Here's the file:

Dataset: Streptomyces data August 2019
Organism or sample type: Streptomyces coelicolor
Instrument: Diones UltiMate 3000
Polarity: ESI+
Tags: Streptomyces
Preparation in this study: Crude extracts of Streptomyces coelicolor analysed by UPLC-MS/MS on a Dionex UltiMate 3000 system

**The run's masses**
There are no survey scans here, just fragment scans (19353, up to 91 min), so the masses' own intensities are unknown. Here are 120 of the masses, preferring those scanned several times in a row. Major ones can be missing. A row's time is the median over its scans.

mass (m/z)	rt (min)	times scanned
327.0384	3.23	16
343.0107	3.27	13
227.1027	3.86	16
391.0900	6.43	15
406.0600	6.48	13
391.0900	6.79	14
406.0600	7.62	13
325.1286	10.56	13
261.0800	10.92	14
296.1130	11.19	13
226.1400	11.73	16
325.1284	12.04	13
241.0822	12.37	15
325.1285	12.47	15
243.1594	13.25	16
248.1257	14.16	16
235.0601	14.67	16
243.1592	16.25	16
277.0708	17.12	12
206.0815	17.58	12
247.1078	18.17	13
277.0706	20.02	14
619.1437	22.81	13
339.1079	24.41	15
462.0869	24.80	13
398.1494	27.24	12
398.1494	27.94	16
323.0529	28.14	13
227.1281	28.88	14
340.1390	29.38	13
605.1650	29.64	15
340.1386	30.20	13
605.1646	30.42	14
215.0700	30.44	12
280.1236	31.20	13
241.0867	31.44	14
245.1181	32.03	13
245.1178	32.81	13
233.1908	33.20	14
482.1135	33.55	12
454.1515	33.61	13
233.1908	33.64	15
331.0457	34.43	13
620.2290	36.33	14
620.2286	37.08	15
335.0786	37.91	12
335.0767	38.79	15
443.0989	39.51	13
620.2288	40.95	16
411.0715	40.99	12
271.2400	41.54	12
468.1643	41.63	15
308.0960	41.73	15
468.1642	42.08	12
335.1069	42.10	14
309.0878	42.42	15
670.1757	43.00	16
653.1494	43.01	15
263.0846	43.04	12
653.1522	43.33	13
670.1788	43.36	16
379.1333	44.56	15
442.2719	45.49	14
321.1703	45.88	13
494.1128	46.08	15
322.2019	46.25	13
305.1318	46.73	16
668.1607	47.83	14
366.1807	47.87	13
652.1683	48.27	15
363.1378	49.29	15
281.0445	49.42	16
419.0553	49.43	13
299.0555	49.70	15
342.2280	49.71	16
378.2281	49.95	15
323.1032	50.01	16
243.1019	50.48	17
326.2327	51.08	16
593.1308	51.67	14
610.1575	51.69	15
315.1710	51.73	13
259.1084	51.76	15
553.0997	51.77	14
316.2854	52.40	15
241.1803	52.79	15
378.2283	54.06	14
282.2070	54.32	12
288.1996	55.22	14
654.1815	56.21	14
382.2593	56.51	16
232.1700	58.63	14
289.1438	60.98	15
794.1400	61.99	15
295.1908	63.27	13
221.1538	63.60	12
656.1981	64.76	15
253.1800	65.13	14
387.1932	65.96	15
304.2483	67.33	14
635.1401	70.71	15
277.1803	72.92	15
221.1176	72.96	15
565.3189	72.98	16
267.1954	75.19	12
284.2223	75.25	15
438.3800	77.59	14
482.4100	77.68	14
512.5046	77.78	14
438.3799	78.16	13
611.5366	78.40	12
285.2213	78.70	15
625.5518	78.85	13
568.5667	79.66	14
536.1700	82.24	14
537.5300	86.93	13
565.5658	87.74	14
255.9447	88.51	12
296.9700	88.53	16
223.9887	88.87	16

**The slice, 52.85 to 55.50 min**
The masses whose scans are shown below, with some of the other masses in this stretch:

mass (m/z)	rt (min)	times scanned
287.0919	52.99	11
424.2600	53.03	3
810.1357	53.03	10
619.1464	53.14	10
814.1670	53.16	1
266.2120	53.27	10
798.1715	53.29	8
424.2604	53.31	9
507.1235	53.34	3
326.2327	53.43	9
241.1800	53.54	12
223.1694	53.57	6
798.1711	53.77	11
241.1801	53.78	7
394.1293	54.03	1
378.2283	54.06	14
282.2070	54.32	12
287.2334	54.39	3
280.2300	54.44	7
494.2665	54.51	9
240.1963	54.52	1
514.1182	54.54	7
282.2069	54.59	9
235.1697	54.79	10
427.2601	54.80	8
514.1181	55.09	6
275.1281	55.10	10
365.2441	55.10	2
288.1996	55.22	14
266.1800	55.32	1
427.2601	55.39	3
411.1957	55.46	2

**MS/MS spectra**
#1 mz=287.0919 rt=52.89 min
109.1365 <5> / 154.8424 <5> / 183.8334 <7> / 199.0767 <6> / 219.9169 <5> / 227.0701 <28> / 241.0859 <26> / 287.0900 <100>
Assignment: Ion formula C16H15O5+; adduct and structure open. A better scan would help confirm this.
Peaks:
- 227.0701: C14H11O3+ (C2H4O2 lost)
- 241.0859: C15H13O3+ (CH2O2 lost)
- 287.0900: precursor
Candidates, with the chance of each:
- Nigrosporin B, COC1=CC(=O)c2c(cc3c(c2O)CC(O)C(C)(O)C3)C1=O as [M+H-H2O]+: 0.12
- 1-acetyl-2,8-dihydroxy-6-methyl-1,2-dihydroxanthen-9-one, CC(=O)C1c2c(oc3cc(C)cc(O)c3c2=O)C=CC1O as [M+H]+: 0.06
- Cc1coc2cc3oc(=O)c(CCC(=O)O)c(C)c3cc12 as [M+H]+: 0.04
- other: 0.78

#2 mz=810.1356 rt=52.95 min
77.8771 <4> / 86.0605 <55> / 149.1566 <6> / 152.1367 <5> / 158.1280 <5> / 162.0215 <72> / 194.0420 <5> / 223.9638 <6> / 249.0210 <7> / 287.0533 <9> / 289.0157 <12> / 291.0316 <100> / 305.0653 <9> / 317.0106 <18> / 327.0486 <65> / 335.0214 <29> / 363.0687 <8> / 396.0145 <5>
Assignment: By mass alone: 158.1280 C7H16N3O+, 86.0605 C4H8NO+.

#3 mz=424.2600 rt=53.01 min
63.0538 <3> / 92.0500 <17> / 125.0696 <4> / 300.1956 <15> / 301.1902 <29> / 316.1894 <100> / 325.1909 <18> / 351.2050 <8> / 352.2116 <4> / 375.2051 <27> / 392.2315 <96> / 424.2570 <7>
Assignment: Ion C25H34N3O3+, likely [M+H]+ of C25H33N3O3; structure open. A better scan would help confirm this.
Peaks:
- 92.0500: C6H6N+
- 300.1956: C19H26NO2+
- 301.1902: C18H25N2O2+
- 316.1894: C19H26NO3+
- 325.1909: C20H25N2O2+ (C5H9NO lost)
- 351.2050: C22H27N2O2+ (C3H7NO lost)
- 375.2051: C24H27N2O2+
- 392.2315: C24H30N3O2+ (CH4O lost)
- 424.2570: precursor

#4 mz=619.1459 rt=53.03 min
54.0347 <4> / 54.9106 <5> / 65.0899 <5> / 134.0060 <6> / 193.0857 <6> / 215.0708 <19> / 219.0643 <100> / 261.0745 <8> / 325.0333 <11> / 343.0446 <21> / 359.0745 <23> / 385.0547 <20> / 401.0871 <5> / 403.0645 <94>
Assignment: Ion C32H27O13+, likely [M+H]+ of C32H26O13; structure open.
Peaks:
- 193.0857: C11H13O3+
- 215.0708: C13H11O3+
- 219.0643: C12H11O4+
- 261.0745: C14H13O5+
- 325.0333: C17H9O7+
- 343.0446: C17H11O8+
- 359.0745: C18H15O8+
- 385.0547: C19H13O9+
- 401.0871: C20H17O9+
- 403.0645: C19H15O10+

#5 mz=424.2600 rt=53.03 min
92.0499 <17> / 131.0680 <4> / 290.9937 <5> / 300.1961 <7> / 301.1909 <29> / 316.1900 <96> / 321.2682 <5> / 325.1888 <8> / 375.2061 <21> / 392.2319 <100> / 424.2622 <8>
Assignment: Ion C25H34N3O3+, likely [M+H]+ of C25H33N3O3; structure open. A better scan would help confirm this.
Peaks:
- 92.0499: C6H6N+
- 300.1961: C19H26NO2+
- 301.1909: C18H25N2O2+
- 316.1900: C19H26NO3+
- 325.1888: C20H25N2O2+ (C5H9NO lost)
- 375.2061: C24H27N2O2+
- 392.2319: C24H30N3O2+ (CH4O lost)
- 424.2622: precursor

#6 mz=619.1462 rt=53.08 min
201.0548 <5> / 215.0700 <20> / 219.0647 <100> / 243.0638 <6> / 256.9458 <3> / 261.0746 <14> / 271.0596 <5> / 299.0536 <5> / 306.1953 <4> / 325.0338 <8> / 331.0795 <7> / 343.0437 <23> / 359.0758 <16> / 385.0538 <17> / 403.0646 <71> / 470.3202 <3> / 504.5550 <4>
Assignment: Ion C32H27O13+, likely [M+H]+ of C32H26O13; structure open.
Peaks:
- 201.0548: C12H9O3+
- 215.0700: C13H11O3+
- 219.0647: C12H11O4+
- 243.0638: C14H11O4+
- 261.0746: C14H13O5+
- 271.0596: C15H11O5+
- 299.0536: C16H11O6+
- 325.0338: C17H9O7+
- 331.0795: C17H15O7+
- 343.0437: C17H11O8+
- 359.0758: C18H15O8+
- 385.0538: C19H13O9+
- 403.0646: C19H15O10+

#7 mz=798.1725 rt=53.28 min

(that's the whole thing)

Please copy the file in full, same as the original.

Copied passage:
Dataset: Streptomyces data August 2019
Organism or sample type: Streptomyces coelicolor
Instrument: Diones UltiMate 3000
Polarity: ESI+
Tags: Streptomyces
Preparation in this study: Crude extracts of Streptomyces coelicolor analysed by UPLC-MS/MS on a Dionex UltiMate 3000 system

**The run's masses**
There are no survey scans here, just fragment scans (19353, up to 91 min), so the masses' own intensities are unknown. Here are 120 of the masses, preferring those scanned several times in a row. Major ones can be missing. A row's time is the median over its scans.

mass (m/z)	rt (min)	times scanned
327.0384	3.23	16
343.0107	3.27	13
227.1027	3.86	16
391.0900	6.43	15
406.0600	6.48	13
391.0900	6.79	14
406.0600	7.62	13
325.1286	10.56	13
261.0800	10.92	14
296.1130	11.19	13
226.1400	11.73	16
325.1284	12.04	13
241.0822	12.37	15
325.1285	12.47	15
243.1594	13.25	16
248.1257	14.16	16
235.0601	14.67	16
243.1592	16.25	16
277.0708	17.12	12
206.0815	17.58	12
247.1078	18.17	13
277.0706	20.02	14
619.1437	22.81	13
339.1079	24.41	15
462.0869	24.80	13
398.1494	27.24	12
398.1494	27.94	16
323.0529	28.14	13
227.1281	28.88	14
340.1390	29.38	13
605.1650	29.64	15
340.1386	30.20	13
605.1646	30.42	14
215.0700	30.44	12
280.1236	31.20	13
241.0867	31.44	14
245.1181	32.03	13
245.1178	32.81	13
233.1908	33.20	14
482.1135	33.55	12
454.1515	33.61	13
233.1908	33.64	15
331.0457	34.43	13
620.2290	36.33	14
620.2286	37.08	15
335.0786	37.91	12
335.0767	38.79	15
443.0989	39.51	13
620.2288	40.95	16
411.0715	40.99	12
271.2400	41.54	12
468.1643	41.63	15
308.0960	41.73	15
468.1642	42.08	12
335.1069	42.10	14
309.0878	42.42	15
670.1757	43.00	16
653.1494	43.01	15
263.0846	43.04	12
653.1522	43.33	13
670.1788	43.36	16
379.1333	44.56	15
442.2719	45.49	14
321.1703	45.88	13
494.1128	46.08	15
322.2019	46.25	13
305.1318	46.73	16
668.1607	47.83	14
366.1807	47.87	13
652.1683	48.27	15
363.1378	49.29	15
281.0445	49.42	16
419.0553	49.43	13
299.0555	49.70	15
342.2280	49.71	16
378.2281	49.95	15
323.1032	50.01	16
243.1019	50.48	17
326.2327	51.08	16
593.1308	51.67	14
610.1575	51.69	15
315.1710	51.73	13
259.1084	51.76	15
553.0997	51.77	14
316.2854	52.40	15
241.1803	52.79	15
378.2283	54.06	14
282.2070	54.32	12
288.1996	55.22	14
654.1815	56.21	14
382.2593	56.51	16
232.1700	58.63	14
289.1438	60.98	15
794.1400	61.99	15
295.1908	63.27	13
221.1538	63.60	12
656.1981	64.76	15
253.1800	65.13	14
387.1932	65.96	15
304.2483	67.33	14
635.1401	70.71	15
277.1803	72.92	15
221.1176	72.96	15
565.3189	72.98	16
267.1954	75.19	12
284.2223	75.25	15
438.3800	77.59	14
482.4100	77.68	14
512.5046	77.78	14
438.3799	78.16	13
611.5366	78.40	12
285.2213	78.70	15
625.5518	78.85	13
568.5667	79.66	14
536.1700	82.24	14
537.5300	86.93	13
565.5658	87.74	14
255.9447	88.51	12
296.9700	88.53	16
223.9887	88.87	16

**The slice, 52.85 to 55.50 min**
The masses whose scans are shown below, with some of the other masses in this stretch:

mass (m/z)	rt (min)	times scanned
287.0919	52.99	11
424.2600	53.03	3
810.1357	53.03	10
619.1464	53.14	10
814.1670	53.16	1
266.2120	53.27	10
798.1715	53.29	8
424.2604	53.31	9
507.1235	53.34	3
326.2327	53.43	9
241.1800	53.54	12
223.1694	53.57	6
798.1711	53.77	11
241.1801	53.78	7
394.1293	54.03	1
378.2283	54.06	14
282.2070	54.32	12
287.2334	54.39	3
280.2300	54.44	7
494.2665	54.51	9
240.1963	54.52	1
514.1182	54.54	7
282.2069	54.59	9
235.1697	54.79	10
427.2601	54.80	8
514.1181	55.09	6
275.1281	55.10	10
365.2441	55.10	2
288.1996	55.22	14
266.1800	55.32	1
427.2601	55.39	3
411.1957	55.46	2

**MS/MS spectra**
#1 mz=287.0919 rt=52.89 min
109.1365 <5> / 154.8424 <5> / 183.8334 <7> / 199.0767 <6> / 219.9169 <5> / 227.0701 <28> / 241.0859 <26> / 287.0900 <100>
Assignment: Ion formula C16H15O5+; adduct and structure open. A better scan would help confirm this.
Peaks:
- 227.0701: C14H11O3+ (C2H4O2 lost)
- 241.0859: C15H13O3+ (CH2O2 lost)
- 287.0900: precursor
Candidates, with the chance of each:
- Nigrosporin B, COC1=CC(=O)c2c(cc3c(c2O)CC(O)C(C)(O)C3)C1=O as [M+H-H2O]+: 0.12
- 1-acetyl-2,8-dihydroxy-6-methyl-1,2-dihydroxanthen-9-one, CC(=O)C1c2c(oc3cc(C)cc(O)c3c2=O)C=CC1O as [M+H]+: 0.06
- Cc1coc2cc3oc(=O)c(CCC(=O)O)c(C)c3cc12 as [M+H]+: 0.04
- other: 0.78

#2 mz=810.1356 rt=52.95 min
77.8771 <4> / 86.0605 <55> / 149.1566 <6> / 152.1367 <5> / 158.1280 <5> / 162.0215 <72> / 194.0420 <5> / 223.9638 <6> / 249.0210 <7> / 287.0533 <9> / 289.0157 <12> / 291.0316 <100> / 305.0653 <9> / 317.0106 <18> / 327.0486 <65> / 335.0214 <29> / 363.0687 <8> / 396.0145 <5>
Assignment: By mass alone: 158.1280 C7H16N3O+, 86.0605 C4H8NO+.

#3 mz=424.2600 rt=53.01 min
63.0538 <3> / 92.0500 <17> / 125.0696 <4> / 300.1956 <15> / 301.1902 <29> / 316.1894 <100> / 325.1909 <18> / 351.2050 <8> / 352.2116 <4> / 375.2051 <27> / 392.2315 <96> / 424.2570 <7>
Assignment: Ion C25H34N3O3+, likely [M+H]+ of C25H33N3O3; structure open. A better scan would help confirm this.
Peaks:
- 92.0500: C6H6N+
- 300.1956: C19H26NO2+
- 301.1902: C18H25N2O2+
- 316.1894: C19H26NO3+
- 325.1909: C20H25N2O2+ (C5H9NO lost)
- 351.2050: C22H27N2O2+ (C3H7NO lost)
- 375.2051: C24H27N2O2+
- 392.2315: C24H30N3O2+ (CH4O lost)
- 424.2570: precursor

#4 mz=619.1459 rt=53.03 min
54.0347 <4> / 54.9106 <5> / 65.0899 <5> / 134.0060 <6> / 193.0857 <6> / 215.0708 <19> / 219.0643 <100> / 261.0745 <8> / 325.0333 <11> / 343.0446 <21> / 359.0745 <23> / 385.0547 <20> / 401.0871 <5> / 403.0645 <94>
Assignment: Ion C32H27O13+, likely [M+H]+ of C32H26O13; structure open.
Peaks:
- 193.0857: C11H13O3+
- 215.0708: C13H11O3+
- 219.0643: C12H11O4+
- 261.0745: C14H13O5+
- 325.0333: C17H9O7+
- 343.0446: C17H11O8+
- 359.0745: C18H15O8+
- 385.0547: C19H13O9+
- 401.0871: C20H17O9+
- 403.0645: C19H15O10+

#5 mz=424.2600 rt=53.03 min
92.0499 <17> / 131.0680 <4> / 290.9937 <5> / 300.1961 <7> / 301.1909 <29> / 316.1900 <96> / 321.2682 <5> / 325.1888 <8> / 375.2061 <21> / 392.2319 <100> / 424.2622 <8>
Assignment: Ion C25H34N3O3+, likely [M+H]+ of C25H33N3O3; structure open. A better scan would help confirm this.
Peaks:
- 92.0499: C6H6N+
- 300.1961: C19H26NO2+
- 301.1909: C18H25N2O2+
- 316.1900: C19H26NO3+
- 325.1888: C20H25N2O2+ (C5H9NO lost)
- 375.2061: C24H27N2O2+
- 392.2319: C24H30N3O2+ (CH4O lost)
- 424.2622: precursor

#6 mz=619.1462 rt=53.08 min
201.0548 <5> / 215.0700 <20> / 219.0647 <100> / 243.0638 <6> / 256.9458 <3> / 261.0746 <14> / 271.0596 <5> / 299.0536 <5> / 306.1953 <4> / 325.0338 <8> / 331.0795 <7> / 343.0437 <23> / 359.0758 <16> / 385.0538 <17> / 403.0646 <71> / 470.3202 <3> / 504.5550 <4>
Assignment: Ion C32H27O13+, likely [M+H]+ of C32H26O13; structure open.
Peaks:
- 201.0548: C12H9O3+
- 215.0700: C13H11O3+
- 219.0647: C12H11O4+
- 243.0638: C14H11O4+
- 261.0746: C14H13O5+
- 271.0596: C15H11O5+
- 299.0536: C16H11O6+
- 325.0338: C17H9O7+
- 331.0795: C17H15O7+
- 343.0437: C17H11O8+
- 359.0758: C18H15O8+
- 385.0538: C19H13O9+
- 403.0646: C19H15O10+

#7 mz=798.1725 rt=53.28 min